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Anthony Cirillo

OIG Scrutinizes ALs for HCBS and Care Plans

By February 8, 2013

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Under the 1915(c) waiver, the Centers for Medicare & Medicaid Services (CMS) may waive certain requirements to allow State Medicaid programs to cover home and community-based services (HCBS) for beneficiaries residing in assisted living facilities (ALF).

The Office of Inspector General completed a study late last year to identify the costs and types of HCBS covered under 1915(c) waivers for Medicaid beneficiaries residing in ALFs. Data from 35 State Medicaid programs were reviewed and 7 States with the highest numbers of beneficiaries receiving these services were closely examined. These were Georgia, Illinois, Minnesota, New Jersey, Oregon, Texas, and Washington.

A random sample of 150 beneficiaries were examined. State survey agency inspection reports for ALFs in which beneficiaries from the sample resided were also reviewed as were plans of care associated with the beneficiaries.

In 2009, 35 Medicaid programs reported that, under 1915(c) waivers, they covered various HCBS for beneficiaries in ALFs at an annual cost of $1.7 billion. Each State had federally mandated provider standards; however, ALFs in the seven selected States did not always comply with them, and federally required plans of care did not always meet Federal requirements.

In the seven States, 77 percent of beneficiaries received HCBS under the waiver in ALFs cited for a deficiency being non-compliant for at least one State licensure or certification requirement. Nine percent of beneficiaries' records did not include plans of care required by the States. Further, 42 percent of the federally required plans of care did not include the frequency of HCBS furnished, as required. Five of the seven States also required that plans of care specify the beneficiaries' goals and the interventions to meet them. In these 5 States, 69 of 105 plans of care for beneficiaries receiving these services in ALFs did not meet that requirement. Two of the seven States also required that plans of care be signed by beneficiaries or their representatives. In these 2 States, 12 of 25 plans of care for beneficiaries receiving HCBS in ALFs did not meet that requirement.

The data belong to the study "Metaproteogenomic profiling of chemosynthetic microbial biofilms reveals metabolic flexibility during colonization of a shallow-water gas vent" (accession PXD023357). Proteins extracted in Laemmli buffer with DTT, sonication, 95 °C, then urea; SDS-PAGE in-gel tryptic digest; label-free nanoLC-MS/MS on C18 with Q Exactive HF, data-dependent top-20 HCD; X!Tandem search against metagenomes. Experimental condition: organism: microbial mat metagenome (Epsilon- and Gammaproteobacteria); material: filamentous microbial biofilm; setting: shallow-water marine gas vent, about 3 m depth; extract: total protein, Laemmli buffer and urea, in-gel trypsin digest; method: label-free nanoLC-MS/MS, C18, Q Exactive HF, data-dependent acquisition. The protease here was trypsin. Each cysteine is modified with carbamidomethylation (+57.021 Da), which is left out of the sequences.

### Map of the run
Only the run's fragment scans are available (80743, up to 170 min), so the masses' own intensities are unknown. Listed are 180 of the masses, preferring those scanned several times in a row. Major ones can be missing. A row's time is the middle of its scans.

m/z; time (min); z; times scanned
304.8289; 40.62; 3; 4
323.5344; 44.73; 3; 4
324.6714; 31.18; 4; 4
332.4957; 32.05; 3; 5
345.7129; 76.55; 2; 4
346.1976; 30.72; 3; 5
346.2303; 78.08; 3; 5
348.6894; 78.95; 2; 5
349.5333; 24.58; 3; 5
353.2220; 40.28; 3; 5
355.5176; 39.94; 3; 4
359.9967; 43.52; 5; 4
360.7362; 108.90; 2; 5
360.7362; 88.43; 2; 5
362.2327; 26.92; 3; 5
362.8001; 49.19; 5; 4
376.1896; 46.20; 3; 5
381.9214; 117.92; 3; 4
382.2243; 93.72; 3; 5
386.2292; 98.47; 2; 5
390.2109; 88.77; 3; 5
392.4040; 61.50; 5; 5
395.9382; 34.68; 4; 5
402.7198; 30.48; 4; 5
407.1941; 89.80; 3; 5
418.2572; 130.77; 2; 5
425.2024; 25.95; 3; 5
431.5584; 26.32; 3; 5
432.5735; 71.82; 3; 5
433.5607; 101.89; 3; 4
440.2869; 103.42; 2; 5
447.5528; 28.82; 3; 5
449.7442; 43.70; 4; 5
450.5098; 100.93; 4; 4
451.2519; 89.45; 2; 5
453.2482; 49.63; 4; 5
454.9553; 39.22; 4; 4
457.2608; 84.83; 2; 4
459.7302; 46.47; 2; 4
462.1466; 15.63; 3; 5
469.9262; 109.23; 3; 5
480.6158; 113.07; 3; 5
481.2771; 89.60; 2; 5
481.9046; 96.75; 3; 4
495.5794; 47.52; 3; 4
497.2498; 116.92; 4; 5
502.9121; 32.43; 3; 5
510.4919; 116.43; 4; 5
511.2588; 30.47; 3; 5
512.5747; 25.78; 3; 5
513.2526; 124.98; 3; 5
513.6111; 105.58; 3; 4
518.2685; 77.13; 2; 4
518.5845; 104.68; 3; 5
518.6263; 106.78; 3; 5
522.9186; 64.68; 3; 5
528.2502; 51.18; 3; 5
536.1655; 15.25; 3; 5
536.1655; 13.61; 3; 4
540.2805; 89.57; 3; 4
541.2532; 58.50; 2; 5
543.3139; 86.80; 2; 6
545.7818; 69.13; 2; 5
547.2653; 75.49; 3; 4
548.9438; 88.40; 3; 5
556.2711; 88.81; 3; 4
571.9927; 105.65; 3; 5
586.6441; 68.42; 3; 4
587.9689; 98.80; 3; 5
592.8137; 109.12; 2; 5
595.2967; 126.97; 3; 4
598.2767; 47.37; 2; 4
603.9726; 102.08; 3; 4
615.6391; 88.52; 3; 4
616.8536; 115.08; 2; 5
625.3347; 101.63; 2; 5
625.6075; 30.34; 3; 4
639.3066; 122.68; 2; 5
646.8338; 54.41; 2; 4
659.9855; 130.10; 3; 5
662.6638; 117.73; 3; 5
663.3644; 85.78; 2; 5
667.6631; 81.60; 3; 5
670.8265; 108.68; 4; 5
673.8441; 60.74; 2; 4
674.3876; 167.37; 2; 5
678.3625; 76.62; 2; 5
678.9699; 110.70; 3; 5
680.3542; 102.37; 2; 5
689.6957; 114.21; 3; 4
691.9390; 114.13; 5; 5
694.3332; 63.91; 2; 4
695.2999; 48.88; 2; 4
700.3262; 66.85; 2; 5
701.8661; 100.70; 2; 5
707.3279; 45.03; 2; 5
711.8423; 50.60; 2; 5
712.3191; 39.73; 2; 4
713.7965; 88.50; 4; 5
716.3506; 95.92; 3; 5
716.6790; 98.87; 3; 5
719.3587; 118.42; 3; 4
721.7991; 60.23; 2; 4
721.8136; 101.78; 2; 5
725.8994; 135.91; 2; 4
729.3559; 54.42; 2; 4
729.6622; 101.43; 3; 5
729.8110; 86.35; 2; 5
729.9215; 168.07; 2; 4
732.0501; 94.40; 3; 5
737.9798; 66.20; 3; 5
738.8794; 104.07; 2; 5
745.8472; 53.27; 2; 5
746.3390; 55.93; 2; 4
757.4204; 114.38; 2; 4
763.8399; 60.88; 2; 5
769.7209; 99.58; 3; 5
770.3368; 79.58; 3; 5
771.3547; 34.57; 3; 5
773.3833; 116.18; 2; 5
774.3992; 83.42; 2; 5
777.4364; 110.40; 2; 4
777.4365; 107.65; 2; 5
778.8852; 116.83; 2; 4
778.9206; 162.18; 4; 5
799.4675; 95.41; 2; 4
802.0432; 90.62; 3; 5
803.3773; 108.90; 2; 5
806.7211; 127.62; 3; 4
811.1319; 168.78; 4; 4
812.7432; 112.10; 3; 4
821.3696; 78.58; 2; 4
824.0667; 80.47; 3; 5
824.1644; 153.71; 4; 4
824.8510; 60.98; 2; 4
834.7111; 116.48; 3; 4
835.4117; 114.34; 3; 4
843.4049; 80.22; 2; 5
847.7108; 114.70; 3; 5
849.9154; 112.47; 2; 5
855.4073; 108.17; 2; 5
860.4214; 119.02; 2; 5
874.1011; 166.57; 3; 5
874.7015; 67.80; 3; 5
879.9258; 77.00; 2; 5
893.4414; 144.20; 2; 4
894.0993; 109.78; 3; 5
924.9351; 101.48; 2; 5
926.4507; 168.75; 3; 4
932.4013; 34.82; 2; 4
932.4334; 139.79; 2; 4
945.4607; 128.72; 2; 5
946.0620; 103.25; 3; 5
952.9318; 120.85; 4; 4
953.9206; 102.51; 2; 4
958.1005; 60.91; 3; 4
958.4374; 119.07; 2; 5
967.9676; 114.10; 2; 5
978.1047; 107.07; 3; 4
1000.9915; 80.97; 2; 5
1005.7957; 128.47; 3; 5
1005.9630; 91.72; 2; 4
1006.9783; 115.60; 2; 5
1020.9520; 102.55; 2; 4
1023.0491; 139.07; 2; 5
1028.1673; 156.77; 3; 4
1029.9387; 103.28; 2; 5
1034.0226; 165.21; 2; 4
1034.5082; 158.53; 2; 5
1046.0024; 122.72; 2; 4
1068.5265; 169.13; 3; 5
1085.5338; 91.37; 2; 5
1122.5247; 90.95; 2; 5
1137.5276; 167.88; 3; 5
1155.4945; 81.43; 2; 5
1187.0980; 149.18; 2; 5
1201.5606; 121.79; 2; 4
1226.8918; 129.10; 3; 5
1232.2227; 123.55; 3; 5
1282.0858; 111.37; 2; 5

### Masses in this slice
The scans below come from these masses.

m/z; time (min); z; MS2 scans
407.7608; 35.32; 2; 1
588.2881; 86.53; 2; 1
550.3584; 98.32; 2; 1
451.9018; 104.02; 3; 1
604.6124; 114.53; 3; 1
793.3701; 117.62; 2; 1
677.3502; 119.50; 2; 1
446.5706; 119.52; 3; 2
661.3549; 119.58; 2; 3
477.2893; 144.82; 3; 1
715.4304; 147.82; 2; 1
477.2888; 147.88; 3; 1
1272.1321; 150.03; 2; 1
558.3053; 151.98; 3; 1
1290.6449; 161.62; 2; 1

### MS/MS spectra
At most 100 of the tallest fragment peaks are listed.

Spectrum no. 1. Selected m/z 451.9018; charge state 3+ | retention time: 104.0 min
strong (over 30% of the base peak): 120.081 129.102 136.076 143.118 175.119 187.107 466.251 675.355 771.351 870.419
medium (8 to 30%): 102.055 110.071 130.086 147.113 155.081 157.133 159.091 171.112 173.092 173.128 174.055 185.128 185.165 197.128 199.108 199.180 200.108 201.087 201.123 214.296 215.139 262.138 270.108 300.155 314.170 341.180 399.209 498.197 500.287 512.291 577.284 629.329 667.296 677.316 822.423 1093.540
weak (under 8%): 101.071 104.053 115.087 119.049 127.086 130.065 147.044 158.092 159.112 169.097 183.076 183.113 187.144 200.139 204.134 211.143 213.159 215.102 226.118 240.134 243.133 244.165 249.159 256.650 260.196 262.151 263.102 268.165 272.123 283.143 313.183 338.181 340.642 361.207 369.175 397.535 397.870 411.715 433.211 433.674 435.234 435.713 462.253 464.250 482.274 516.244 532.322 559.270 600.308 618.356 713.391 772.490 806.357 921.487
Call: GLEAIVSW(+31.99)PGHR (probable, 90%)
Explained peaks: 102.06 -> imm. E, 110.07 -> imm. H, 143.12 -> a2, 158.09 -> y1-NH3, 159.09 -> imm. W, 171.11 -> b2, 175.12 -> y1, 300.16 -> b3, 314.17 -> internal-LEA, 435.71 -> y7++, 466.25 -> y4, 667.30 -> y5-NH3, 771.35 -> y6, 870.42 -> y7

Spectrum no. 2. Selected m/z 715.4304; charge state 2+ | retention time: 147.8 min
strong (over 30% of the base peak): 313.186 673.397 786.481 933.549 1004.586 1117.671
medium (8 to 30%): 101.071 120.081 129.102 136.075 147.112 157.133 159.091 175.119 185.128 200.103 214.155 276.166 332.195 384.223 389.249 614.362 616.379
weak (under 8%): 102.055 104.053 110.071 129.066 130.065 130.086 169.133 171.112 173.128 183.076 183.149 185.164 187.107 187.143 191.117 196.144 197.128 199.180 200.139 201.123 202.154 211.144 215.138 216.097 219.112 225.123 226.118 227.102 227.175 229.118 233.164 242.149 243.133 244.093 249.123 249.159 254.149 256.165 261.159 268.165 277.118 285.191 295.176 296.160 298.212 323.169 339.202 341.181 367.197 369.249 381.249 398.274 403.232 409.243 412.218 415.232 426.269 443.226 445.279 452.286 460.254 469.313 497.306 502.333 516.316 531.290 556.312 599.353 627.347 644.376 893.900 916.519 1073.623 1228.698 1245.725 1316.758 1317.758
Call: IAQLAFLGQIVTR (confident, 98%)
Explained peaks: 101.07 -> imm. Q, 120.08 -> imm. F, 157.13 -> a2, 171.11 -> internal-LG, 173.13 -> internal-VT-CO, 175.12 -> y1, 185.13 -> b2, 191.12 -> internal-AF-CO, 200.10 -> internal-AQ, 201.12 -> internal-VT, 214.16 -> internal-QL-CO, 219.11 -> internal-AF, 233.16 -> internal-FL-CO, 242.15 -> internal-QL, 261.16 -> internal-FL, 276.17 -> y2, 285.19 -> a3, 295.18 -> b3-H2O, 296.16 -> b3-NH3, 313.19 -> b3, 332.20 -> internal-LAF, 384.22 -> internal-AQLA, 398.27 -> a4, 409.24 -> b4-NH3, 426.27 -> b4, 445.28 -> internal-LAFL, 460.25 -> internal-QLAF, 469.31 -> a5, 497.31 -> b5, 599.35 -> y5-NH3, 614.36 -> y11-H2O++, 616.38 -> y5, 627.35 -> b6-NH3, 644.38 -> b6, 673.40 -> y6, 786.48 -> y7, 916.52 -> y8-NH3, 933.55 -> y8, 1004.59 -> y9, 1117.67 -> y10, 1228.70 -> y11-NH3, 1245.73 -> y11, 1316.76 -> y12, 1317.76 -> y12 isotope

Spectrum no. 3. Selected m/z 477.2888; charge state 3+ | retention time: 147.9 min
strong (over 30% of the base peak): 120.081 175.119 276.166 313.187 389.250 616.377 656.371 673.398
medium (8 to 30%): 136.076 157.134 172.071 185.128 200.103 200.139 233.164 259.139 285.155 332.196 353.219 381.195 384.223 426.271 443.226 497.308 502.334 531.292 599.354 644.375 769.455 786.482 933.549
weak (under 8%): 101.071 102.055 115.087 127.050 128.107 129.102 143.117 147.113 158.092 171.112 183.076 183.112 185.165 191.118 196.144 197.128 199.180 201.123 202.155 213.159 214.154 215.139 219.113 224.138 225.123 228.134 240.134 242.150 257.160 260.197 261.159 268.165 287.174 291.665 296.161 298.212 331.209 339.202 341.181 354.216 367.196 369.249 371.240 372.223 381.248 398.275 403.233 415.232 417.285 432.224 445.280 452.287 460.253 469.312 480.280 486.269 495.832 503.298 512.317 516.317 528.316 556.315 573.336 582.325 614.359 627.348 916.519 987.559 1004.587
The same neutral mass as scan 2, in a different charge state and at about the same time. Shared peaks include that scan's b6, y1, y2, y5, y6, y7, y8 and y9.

The OIG recommend that CMS issue guidance to State Medicaid programs emphasizing the need to comply with Federal requirements for covering HCBS under the 1915(c) waiver. CMS concurred with the recommendation.

Yippee. So all that and all we get is agreement to emphasize the need for plans of care. Seems like there should be more meat to it. Regardless, assisted living providers cannot provide a quality experience of care to residents if there is not a documented plan of care. That is at least the cost of entry into the business. And consumers would be wise to do their homework to know which provider organizations develop quality plans of care for their residents.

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